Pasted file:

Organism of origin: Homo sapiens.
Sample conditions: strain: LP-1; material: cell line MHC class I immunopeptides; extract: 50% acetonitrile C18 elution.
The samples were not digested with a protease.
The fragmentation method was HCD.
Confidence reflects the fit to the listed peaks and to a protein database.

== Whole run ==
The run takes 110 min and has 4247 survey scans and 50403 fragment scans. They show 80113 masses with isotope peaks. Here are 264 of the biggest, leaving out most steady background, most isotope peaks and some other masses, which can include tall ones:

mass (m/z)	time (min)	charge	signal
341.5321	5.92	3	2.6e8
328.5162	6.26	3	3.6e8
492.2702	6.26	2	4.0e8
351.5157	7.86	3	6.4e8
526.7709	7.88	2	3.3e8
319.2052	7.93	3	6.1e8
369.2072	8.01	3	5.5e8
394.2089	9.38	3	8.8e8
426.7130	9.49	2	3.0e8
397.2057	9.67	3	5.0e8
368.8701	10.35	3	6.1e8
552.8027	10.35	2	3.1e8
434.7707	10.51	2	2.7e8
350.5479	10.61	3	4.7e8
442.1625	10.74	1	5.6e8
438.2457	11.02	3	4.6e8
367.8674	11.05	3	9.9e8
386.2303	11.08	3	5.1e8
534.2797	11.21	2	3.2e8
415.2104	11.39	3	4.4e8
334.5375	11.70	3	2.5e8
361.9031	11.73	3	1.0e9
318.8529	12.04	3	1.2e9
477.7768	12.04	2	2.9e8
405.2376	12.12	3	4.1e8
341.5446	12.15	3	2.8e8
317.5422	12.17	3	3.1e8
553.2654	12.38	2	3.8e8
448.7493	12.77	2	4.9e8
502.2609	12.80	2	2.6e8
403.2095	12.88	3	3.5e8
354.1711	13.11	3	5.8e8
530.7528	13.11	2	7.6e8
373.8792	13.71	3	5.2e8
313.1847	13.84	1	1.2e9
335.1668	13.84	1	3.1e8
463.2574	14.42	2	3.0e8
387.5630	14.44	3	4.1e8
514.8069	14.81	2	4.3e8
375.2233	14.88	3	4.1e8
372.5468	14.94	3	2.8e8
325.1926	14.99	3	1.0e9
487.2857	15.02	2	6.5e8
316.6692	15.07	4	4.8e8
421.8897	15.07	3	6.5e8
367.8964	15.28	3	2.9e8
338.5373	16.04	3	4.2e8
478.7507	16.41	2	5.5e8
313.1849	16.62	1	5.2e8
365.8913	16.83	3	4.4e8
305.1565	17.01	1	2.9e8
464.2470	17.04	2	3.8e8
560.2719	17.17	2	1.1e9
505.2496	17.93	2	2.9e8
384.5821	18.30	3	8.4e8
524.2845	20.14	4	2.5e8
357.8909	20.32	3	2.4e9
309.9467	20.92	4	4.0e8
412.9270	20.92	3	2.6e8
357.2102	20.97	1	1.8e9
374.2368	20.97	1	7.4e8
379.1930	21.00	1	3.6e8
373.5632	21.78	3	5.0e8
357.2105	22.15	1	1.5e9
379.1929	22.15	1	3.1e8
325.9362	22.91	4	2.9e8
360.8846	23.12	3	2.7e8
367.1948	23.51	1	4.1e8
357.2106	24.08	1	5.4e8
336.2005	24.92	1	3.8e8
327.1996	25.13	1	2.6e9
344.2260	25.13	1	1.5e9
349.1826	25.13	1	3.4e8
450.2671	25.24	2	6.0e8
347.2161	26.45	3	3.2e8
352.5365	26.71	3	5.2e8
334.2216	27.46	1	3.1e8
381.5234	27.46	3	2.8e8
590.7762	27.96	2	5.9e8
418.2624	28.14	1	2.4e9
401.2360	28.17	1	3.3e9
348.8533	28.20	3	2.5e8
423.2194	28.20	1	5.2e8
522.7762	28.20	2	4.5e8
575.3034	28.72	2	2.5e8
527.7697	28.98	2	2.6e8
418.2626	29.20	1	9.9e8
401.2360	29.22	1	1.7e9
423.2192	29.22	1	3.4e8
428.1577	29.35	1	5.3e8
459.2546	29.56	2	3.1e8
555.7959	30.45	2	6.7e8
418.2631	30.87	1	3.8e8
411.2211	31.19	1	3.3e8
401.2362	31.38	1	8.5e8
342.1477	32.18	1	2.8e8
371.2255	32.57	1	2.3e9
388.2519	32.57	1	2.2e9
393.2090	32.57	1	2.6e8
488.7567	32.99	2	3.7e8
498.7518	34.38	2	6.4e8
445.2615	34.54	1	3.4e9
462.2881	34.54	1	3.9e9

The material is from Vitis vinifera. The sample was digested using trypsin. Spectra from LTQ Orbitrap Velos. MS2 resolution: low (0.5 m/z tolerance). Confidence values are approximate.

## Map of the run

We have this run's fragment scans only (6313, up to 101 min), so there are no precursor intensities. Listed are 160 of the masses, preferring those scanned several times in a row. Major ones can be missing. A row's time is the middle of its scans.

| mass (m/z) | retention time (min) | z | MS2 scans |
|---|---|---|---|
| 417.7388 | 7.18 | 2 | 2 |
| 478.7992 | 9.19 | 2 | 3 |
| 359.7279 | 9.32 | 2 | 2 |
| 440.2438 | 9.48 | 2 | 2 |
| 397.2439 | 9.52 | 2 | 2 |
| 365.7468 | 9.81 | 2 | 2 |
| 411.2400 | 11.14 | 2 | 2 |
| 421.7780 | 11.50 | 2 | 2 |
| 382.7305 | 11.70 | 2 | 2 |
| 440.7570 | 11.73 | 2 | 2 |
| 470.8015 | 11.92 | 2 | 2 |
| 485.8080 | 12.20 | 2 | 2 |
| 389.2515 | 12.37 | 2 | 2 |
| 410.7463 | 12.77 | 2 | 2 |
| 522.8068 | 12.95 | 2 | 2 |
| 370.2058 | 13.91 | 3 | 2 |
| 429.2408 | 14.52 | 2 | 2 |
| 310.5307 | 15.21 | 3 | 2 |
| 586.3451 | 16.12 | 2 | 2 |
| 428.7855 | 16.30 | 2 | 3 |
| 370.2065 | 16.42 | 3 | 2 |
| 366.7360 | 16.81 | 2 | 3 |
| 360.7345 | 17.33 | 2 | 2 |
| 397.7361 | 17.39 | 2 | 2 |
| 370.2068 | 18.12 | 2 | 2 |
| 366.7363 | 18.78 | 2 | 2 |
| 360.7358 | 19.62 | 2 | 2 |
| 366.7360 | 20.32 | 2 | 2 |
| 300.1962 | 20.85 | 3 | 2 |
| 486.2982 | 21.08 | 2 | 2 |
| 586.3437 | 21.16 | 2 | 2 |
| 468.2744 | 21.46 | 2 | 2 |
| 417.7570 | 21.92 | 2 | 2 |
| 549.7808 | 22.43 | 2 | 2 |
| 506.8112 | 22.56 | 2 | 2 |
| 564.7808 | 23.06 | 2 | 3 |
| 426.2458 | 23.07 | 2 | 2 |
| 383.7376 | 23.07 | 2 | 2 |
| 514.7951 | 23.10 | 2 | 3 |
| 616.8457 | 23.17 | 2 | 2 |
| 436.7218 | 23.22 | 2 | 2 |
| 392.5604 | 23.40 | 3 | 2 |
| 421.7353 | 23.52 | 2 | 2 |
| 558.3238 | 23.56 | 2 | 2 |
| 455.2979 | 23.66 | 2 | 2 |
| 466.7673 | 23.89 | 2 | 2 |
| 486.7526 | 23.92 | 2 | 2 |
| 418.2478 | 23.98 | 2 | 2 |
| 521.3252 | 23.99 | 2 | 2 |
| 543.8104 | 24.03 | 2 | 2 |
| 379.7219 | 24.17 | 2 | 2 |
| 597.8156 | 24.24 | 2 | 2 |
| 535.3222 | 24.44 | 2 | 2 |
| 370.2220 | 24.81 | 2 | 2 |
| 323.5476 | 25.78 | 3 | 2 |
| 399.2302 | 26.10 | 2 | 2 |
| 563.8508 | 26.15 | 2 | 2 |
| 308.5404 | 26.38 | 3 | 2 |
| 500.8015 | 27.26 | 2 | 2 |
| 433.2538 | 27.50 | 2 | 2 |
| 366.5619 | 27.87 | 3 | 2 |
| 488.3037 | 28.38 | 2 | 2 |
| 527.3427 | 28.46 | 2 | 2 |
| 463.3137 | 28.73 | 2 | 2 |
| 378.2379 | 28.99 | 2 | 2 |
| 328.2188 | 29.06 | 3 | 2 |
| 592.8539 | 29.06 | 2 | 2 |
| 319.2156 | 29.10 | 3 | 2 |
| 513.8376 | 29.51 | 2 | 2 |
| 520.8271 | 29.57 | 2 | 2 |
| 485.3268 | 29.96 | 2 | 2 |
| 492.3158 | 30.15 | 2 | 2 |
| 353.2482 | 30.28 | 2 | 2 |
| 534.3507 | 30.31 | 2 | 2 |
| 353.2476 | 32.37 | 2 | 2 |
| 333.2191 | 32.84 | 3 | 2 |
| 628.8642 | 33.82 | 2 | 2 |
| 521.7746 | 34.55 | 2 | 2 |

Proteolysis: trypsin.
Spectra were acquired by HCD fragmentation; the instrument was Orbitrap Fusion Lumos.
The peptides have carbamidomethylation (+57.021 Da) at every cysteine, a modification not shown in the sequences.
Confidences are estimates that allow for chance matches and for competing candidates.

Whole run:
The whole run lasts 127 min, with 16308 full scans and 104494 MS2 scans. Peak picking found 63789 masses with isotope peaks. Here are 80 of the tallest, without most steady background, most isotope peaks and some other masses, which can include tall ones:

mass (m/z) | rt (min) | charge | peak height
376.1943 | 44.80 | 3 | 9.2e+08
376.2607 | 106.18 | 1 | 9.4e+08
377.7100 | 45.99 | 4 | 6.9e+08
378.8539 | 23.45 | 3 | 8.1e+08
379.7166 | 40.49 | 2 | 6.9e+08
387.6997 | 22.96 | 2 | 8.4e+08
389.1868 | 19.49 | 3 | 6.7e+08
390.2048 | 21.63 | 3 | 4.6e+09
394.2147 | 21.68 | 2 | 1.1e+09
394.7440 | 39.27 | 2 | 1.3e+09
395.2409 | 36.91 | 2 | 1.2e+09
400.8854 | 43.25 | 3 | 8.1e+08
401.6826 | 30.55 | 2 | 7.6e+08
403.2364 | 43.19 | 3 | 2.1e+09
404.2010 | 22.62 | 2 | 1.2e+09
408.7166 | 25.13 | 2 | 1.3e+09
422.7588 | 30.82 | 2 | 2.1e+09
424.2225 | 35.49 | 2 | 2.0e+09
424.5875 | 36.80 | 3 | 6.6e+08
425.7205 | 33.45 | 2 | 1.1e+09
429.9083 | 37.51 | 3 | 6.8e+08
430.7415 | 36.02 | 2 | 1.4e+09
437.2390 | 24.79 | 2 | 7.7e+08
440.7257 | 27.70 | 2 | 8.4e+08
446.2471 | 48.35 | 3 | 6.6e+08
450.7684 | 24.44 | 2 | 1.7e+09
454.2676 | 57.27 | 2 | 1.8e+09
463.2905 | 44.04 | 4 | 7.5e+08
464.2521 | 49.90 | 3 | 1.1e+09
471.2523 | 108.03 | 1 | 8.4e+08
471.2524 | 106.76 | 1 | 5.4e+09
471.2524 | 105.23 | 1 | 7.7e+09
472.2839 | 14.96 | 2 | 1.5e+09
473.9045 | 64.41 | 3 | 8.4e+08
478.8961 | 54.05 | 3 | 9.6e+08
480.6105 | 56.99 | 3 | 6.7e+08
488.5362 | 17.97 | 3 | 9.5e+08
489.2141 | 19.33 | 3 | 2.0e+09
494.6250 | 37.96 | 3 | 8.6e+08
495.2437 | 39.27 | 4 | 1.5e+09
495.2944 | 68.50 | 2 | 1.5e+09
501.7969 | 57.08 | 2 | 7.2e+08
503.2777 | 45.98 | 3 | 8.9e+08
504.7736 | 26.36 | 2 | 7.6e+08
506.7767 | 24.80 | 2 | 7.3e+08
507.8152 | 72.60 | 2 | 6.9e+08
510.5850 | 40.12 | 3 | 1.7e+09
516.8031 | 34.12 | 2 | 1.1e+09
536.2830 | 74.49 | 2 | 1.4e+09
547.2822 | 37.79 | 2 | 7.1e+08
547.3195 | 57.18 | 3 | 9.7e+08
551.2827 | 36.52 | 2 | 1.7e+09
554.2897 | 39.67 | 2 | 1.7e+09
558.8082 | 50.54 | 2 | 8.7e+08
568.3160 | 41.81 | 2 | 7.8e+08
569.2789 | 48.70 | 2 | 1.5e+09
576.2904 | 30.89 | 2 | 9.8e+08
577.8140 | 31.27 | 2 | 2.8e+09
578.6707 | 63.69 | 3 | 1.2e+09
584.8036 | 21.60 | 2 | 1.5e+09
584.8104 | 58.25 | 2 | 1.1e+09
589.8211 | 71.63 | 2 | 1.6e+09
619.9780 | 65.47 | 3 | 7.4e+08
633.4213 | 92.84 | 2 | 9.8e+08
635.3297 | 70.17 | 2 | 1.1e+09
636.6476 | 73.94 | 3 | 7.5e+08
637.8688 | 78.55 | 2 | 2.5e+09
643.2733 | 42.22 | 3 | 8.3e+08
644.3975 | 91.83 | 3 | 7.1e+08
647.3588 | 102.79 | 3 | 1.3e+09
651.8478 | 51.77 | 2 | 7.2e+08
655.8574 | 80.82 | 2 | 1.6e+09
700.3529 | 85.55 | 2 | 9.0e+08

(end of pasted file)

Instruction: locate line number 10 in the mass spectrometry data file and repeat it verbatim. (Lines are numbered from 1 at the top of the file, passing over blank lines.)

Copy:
328.5162	6.26	3	3.6e8